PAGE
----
in the fictional Liberty CityLiberty City (Grand Theft Auto)Liberty City is a fictional city in Rockstar Games' video games series Grand Theft Auto, based primarily on several major cities including New York City...
Wall Street is a district dubbed The Exchange.
- Battles 2011 album Gloss DropGloss DropGloss Drop is the second studio album by American experimental rock band Battles. The band have announced a spring tour in support of the record.It is the band's first release since the departure of Tyondai Braxton...
contains a song titled "Wall Street."
- In the video game Call of Duty: Modern Warfare 3Call of Duty: Modern Warfare 3Call of Duty: Modern Warfare 3 is a first-person shooter video game, developed by Infinity Ward and Sledgehammer Games, with Raven Software having assisted in development...
, in 2016, soldiers are sent to destroy an invader's radar jamming installation on top of the New York Stock Exchange.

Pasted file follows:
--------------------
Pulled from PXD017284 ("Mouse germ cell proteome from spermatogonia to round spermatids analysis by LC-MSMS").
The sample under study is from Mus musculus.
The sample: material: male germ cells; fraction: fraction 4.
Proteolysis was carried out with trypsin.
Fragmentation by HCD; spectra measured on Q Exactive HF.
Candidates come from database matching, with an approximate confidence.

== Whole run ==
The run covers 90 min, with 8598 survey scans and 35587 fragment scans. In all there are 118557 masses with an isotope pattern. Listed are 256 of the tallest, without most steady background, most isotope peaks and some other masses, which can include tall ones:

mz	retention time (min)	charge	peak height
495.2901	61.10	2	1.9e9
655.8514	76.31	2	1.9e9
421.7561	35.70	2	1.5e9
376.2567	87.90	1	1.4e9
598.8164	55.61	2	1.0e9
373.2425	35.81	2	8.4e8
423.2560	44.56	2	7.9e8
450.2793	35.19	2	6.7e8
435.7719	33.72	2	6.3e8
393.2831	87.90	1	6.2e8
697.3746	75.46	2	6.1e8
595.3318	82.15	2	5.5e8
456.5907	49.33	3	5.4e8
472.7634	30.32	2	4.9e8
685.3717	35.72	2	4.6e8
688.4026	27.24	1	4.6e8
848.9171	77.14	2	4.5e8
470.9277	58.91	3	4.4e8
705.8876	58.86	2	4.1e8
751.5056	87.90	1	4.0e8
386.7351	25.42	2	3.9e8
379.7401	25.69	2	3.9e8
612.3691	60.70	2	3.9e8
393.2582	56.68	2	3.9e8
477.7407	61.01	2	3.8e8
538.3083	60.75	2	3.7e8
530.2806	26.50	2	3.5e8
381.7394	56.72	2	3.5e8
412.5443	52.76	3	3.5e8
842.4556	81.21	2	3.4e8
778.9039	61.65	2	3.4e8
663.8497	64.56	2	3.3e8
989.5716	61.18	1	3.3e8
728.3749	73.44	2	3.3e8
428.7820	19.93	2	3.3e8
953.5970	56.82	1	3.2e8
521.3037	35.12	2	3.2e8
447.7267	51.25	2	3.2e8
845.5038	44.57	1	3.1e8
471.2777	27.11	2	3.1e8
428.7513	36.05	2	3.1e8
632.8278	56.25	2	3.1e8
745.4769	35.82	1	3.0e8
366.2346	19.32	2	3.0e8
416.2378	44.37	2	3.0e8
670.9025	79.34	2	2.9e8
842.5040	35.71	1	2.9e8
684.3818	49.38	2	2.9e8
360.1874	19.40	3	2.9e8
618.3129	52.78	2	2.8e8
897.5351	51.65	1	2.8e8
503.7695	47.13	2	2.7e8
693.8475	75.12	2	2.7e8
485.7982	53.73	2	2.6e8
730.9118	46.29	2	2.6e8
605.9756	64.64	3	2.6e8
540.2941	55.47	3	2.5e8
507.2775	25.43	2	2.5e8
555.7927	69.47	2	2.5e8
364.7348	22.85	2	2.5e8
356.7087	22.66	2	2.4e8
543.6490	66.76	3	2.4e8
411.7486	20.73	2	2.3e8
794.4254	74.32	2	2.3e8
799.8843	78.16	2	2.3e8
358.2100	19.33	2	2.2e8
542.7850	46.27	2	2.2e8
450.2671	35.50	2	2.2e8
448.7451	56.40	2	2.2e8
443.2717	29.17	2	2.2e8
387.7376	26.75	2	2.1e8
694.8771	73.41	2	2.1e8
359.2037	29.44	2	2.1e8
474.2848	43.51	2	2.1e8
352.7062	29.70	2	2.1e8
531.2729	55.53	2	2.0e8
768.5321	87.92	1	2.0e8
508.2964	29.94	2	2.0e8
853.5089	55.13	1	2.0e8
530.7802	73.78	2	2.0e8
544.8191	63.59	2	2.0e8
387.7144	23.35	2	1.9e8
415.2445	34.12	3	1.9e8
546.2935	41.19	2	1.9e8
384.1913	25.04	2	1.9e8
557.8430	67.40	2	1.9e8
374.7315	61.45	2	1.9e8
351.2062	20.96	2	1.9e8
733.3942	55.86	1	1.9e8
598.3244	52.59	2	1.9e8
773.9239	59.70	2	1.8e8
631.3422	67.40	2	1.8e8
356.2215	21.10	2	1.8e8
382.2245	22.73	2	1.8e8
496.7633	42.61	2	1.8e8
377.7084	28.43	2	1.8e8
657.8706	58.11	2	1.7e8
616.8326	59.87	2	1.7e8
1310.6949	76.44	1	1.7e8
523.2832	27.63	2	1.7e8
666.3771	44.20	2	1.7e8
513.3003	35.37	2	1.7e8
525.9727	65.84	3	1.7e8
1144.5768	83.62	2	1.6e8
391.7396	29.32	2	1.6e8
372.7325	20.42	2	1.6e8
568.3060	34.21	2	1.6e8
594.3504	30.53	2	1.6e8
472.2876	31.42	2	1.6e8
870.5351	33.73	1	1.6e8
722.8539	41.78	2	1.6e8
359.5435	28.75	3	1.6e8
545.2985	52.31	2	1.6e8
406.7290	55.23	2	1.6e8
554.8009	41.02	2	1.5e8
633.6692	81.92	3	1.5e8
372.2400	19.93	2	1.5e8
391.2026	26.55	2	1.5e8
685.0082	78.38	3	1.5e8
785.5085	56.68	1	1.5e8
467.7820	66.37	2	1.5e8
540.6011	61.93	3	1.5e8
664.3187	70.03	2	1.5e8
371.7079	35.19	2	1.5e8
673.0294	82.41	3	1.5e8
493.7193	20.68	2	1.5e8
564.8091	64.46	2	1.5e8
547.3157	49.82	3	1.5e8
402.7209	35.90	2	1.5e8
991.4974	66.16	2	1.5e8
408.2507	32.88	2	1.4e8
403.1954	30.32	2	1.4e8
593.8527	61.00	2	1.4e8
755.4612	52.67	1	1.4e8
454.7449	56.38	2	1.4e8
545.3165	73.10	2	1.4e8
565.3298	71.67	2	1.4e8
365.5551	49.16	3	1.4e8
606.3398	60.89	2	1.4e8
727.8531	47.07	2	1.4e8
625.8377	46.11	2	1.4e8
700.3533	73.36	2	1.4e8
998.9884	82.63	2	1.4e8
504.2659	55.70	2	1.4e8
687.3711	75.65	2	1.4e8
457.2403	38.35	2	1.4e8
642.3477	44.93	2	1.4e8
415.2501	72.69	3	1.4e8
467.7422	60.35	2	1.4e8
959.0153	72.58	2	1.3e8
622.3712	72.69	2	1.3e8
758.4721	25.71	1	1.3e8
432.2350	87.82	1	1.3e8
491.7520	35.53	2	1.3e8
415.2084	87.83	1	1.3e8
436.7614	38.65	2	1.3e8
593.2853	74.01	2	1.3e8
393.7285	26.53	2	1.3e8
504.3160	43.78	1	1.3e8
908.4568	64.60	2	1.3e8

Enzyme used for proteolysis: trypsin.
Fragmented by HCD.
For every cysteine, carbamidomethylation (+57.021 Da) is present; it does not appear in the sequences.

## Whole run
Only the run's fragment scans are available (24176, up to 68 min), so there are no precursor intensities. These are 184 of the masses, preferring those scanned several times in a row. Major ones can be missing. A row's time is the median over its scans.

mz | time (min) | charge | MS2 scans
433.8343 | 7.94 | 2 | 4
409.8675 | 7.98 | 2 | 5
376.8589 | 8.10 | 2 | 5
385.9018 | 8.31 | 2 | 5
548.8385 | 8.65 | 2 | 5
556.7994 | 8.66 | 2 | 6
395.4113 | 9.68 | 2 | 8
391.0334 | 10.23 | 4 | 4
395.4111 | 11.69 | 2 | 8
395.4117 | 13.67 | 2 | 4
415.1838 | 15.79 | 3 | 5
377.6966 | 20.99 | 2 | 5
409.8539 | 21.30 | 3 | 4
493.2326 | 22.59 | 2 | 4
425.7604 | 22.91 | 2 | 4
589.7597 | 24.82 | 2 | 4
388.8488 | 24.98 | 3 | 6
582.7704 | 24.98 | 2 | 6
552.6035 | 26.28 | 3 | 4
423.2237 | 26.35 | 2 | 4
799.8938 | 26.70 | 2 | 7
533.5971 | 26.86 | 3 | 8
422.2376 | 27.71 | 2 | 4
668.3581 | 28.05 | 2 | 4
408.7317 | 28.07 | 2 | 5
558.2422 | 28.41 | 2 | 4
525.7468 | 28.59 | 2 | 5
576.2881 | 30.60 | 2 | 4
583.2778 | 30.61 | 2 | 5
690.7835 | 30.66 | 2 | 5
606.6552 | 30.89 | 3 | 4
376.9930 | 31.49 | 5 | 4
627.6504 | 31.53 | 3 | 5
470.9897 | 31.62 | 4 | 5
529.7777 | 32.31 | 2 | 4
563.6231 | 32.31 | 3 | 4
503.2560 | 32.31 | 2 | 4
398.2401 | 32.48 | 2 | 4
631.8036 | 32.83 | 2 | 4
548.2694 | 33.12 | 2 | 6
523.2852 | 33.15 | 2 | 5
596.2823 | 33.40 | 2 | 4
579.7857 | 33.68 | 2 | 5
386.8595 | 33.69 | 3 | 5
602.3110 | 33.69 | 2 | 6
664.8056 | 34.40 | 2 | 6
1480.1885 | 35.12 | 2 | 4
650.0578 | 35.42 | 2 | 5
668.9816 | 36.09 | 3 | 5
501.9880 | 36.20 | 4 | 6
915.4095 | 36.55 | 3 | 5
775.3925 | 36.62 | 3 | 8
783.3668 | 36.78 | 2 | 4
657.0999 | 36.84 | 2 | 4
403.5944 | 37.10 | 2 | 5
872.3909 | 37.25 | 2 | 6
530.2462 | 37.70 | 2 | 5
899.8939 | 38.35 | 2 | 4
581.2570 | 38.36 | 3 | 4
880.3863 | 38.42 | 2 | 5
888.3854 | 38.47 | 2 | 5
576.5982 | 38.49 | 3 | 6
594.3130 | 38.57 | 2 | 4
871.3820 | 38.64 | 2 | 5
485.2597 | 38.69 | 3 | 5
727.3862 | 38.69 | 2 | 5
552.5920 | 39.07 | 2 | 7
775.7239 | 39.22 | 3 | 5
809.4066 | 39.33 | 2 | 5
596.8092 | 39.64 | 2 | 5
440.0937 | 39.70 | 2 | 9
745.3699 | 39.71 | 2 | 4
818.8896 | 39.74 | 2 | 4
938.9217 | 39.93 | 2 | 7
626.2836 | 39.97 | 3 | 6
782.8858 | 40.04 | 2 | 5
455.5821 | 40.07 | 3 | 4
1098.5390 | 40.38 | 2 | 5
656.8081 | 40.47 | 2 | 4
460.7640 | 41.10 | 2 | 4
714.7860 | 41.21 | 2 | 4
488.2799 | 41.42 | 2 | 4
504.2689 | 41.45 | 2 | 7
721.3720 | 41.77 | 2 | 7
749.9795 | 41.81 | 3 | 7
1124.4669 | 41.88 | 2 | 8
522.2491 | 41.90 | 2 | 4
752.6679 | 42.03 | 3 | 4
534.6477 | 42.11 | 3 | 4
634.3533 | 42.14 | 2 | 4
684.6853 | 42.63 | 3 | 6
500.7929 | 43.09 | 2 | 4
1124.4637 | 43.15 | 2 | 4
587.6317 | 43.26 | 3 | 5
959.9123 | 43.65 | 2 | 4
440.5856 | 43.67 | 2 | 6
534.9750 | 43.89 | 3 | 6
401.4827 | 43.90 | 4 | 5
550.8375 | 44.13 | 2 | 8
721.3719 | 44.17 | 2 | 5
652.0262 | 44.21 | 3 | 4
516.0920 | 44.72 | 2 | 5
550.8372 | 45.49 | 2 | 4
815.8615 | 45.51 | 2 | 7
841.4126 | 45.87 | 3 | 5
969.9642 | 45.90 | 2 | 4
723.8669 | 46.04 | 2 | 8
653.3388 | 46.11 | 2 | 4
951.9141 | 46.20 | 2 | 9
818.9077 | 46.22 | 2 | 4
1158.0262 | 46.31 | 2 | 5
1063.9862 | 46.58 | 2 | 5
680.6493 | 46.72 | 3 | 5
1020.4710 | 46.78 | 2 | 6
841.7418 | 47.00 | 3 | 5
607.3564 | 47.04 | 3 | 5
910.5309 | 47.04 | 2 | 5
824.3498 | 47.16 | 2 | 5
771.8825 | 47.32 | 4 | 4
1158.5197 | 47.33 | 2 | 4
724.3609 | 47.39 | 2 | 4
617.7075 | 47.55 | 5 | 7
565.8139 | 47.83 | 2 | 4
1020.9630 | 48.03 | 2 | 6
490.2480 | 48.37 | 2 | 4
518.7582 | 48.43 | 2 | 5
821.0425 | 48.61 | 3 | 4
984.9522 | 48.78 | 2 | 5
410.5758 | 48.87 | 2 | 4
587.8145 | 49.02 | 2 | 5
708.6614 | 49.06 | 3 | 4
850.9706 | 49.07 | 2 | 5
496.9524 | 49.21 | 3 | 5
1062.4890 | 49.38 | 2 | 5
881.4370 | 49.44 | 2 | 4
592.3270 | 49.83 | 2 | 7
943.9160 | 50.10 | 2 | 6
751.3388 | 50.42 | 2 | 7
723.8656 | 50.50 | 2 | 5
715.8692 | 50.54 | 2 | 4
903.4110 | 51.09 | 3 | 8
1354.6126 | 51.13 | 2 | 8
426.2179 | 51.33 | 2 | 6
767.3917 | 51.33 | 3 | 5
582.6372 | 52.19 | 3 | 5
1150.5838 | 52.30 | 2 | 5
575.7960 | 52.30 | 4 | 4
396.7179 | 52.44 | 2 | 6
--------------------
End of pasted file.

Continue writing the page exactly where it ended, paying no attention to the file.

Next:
at the foot of the street is a busy terminal for New York Waterway and other ferries. The New York City Subway
has three stations under Wall Street:
- Wall Street (IRT Broadway – Seventh Avenue Line) at William StreetWilliam Street (Manhattan)William Street is a city street in the Financial District of lower Manhattan in New York City in the United States of America. It runs generally southwest to northeast, crossing Wall Street and terminating at Broad Street and Spruce Street, respectively. Between Beaver Street and Broad Street,...
- Wall Street (IRT Lexington Avenue Line)Wall Street (IRT Lexington Avenue Line)Wall Street is a station on the IRT Lexington Avenue Line of the New York City Subway, located at the intersection of Broadway and Wall Street. It is served by the 4 train at all times and the 5 train at all times except late nights....
at Broadway ( trains)